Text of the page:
But I, Lord, if I would, by my tongue and my pen, confess unto Thee the whole, whatever Thyself hath taught me of that matter,—the
name whereof hearing before, and not understanding, when they who understood it not, told me of it, so I conceived of it as
having innumerable forms and diverse, and therefore did not conceive it at all, my mind tossed up and down foul and horrible
“forms” out of all order, but yet “forms” and I called it without form not that it wanted all form, but
because it had such as my mind would, if presented to it, turn from, as unwonted and jarring, and human frailness would
be troubled at. And still that which I conceived, was without form, not as being deprived of all form, but in comparison of
more beautiful forms; and true reason did persuade me, that I must utterly uncase it of all remnants of form whatsoever, if
I would conceive matter absolutely without form; and I could not; for sooner could I imagine that not to be at all, which
deprived of all form, than conceive a thing betwixt form and nothing, neither formed, nor nothing, a formless almost nothing.
So my mind gave over to question thereupon with my spirit, it being filled with the images of formed bodies, and changing
and varying them, as it willed; and I bent myself to the bodies themselves, and looked more deeply into their changeableness,
by which they cease to be what they have been, and begin to be what they were not; and this same shifting from form to form,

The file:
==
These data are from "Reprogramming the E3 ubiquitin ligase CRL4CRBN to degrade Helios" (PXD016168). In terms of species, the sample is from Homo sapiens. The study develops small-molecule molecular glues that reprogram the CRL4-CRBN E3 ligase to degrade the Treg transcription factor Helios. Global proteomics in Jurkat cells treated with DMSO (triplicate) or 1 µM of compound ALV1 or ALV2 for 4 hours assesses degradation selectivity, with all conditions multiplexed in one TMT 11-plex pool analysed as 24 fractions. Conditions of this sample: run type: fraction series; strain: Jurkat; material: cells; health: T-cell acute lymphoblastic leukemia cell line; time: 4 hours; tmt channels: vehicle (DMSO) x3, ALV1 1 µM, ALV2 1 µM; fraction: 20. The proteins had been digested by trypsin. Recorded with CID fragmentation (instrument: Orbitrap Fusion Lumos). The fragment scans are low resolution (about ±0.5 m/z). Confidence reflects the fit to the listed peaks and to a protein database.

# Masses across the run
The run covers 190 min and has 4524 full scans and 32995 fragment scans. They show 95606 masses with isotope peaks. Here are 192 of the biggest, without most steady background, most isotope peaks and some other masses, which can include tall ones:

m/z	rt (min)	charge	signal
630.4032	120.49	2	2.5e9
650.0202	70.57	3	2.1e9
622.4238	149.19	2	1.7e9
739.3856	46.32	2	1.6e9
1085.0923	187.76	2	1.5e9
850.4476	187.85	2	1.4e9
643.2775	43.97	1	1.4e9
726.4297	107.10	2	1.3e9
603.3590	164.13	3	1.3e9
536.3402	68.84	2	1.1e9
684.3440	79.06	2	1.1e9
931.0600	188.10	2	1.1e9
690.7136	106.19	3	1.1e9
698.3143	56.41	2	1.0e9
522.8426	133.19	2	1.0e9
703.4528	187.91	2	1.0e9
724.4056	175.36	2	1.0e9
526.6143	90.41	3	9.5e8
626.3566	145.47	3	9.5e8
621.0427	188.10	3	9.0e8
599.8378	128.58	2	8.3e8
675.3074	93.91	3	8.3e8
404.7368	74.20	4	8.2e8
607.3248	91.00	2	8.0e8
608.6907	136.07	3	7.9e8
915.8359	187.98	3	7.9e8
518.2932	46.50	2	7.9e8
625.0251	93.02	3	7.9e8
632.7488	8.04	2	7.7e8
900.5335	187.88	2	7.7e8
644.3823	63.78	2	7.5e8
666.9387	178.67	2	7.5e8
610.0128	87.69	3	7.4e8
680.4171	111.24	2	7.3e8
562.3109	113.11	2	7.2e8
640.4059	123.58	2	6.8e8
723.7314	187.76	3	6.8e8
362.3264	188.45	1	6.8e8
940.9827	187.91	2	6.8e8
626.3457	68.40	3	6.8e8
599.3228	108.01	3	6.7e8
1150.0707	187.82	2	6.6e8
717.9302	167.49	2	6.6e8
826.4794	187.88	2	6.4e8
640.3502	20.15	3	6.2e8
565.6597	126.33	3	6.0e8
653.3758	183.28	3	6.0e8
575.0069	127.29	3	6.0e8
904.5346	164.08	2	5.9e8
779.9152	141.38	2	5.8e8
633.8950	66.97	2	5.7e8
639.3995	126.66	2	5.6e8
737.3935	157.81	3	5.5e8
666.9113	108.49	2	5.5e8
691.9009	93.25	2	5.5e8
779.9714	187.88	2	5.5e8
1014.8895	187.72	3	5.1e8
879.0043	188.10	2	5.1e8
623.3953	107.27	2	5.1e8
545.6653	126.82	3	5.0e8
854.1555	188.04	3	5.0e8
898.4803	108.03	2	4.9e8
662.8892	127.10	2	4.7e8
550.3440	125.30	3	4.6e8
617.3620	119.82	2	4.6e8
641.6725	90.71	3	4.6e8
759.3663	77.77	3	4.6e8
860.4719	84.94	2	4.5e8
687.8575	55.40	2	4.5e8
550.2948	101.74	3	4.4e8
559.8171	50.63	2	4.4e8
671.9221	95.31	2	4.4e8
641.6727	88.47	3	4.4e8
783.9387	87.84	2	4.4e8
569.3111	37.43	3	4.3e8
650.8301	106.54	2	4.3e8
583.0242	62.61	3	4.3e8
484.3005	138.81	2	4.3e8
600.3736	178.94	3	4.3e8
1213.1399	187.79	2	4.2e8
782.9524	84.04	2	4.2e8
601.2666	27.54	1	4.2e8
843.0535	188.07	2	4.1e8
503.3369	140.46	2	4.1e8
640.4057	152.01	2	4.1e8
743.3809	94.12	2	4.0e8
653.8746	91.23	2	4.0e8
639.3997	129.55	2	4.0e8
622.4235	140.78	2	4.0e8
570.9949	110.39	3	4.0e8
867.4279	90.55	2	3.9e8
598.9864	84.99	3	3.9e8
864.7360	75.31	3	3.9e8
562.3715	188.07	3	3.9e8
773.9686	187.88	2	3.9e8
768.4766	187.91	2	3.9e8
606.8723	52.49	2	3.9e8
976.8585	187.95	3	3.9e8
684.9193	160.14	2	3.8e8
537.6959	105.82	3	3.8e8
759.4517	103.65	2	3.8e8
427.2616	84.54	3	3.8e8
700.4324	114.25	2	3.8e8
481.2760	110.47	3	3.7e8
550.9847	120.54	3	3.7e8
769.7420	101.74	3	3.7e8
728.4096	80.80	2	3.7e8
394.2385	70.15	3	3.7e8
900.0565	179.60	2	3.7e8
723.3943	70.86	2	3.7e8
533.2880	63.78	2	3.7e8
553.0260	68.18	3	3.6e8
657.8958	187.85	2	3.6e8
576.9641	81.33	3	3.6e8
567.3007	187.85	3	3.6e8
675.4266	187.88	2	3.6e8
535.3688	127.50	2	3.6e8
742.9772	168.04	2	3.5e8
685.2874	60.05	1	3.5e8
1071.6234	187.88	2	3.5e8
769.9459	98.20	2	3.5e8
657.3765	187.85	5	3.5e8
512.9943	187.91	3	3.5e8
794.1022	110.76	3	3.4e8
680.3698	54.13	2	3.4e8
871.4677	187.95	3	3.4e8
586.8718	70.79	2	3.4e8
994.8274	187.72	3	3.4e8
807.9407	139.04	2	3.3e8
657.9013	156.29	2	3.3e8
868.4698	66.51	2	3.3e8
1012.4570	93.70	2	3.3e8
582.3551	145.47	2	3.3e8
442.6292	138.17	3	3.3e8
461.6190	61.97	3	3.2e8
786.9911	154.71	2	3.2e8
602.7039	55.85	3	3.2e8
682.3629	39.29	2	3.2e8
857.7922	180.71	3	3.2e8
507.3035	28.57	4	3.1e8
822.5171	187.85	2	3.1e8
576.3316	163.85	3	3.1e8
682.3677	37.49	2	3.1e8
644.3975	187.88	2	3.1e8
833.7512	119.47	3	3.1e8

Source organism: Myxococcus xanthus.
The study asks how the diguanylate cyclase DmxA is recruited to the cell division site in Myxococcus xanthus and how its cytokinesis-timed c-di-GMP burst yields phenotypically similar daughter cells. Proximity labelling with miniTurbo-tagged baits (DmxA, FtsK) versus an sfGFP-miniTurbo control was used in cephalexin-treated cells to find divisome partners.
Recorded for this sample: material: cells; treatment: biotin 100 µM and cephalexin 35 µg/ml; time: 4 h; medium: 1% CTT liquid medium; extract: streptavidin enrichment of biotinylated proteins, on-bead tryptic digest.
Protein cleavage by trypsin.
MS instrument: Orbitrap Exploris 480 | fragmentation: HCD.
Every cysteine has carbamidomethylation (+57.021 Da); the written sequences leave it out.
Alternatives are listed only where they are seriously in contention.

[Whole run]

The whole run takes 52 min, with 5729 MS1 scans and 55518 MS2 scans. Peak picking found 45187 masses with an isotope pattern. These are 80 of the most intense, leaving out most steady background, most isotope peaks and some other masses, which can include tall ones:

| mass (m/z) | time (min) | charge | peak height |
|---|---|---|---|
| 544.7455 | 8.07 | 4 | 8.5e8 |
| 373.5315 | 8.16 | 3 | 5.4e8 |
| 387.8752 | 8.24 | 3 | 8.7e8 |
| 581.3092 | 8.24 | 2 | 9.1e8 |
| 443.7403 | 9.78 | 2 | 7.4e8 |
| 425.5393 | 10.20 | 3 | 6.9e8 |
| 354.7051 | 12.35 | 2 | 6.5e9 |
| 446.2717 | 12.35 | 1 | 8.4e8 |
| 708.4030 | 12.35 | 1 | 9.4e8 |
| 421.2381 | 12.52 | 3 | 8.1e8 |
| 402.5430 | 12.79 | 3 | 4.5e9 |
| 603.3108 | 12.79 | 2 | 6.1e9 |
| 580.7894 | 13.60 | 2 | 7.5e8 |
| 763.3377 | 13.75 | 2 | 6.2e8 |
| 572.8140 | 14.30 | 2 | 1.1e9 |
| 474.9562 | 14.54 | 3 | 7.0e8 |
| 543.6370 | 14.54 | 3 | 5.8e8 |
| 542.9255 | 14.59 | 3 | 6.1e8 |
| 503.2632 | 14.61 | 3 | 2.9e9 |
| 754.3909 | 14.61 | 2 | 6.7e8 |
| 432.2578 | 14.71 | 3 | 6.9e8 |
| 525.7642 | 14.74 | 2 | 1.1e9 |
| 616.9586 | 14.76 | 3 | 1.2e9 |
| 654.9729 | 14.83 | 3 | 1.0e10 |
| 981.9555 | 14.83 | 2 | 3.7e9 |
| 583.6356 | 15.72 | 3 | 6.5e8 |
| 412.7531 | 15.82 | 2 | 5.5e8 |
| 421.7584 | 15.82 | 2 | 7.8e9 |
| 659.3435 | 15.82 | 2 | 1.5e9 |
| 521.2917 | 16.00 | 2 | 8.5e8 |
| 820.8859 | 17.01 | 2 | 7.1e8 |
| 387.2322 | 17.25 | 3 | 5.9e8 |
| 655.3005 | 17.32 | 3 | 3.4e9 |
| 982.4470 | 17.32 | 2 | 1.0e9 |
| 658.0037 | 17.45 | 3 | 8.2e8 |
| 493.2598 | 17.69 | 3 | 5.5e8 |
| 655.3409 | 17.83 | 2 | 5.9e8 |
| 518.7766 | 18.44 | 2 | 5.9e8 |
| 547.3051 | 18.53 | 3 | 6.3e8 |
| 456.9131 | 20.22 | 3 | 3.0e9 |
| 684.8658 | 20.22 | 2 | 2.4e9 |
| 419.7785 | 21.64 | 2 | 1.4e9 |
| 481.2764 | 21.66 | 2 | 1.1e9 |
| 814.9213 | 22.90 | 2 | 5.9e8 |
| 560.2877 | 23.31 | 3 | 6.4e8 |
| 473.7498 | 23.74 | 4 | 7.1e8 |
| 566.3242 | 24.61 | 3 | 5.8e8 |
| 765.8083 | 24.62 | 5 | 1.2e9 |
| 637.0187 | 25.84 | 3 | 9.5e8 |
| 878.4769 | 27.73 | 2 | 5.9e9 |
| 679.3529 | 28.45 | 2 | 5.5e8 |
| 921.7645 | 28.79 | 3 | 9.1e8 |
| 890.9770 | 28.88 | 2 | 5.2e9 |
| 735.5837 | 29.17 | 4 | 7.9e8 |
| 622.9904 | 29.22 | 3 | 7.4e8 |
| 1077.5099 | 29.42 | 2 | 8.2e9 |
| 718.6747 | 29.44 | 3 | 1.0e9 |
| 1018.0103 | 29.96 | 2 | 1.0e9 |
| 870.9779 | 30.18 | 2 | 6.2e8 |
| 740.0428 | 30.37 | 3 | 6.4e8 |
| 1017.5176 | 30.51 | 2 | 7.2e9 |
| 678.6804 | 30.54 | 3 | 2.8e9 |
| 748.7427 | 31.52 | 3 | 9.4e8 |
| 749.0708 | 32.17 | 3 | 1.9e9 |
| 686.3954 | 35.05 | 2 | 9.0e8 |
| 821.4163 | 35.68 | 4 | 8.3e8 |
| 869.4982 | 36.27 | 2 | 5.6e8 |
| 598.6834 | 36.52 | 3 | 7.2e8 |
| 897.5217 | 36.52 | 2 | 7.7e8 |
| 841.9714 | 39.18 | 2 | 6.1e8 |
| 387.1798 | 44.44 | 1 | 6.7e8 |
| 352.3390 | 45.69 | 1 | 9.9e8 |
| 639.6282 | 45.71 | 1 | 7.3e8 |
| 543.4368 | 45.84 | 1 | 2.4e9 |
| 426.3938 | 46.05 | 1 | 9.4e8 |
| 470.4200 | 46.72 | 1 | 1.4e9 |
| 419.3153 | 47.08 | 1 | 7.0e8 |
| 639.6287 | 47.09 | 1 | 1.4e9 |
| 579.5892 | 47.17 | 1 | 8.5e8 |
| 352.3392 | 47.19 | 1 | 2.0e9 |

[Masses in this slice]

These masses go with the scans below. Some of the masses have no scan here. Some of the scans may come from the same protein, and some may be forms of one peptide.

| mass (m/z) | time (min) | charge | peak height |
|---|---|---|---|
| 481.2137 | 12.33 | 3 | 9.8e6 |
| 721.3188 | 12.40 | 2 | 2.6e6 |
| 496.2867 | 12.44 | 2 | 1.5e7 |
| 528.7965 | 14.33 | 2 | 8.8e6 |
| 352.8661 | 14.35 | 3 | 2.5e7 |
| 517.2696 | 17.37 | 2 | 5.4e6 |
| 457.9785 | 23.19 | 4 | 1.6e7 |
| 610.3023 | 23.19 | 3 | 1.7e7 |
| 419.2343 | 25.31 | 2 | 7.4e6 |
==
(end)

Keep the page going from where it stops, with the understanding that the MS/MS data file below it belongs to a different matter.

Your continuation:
I suspected to be through a certain formless state, not through a mere nothing; yet this I longed to know, not to suspect
only.-If then my voice and pen would confess unto Thee the whole, whatsoever knots Thou didst open for me in this question,
what reader would hold out to take in the whole? Nor shall my heart for all this cease to give Thee honour, and a song of
praise, for those things which it is not able to express. For the changeableness of changeable things, is itself capable of
those forms, into which these changeable things are changed. And this changeableness, what is it? Is it soul? Is it body?
Is it that which constituteth soul or body? Might one say, “a nothing something”, an “is, is not,” I would say, this were
it: and yet in some way was it even then, as being capable of receiving these visible and compound figures.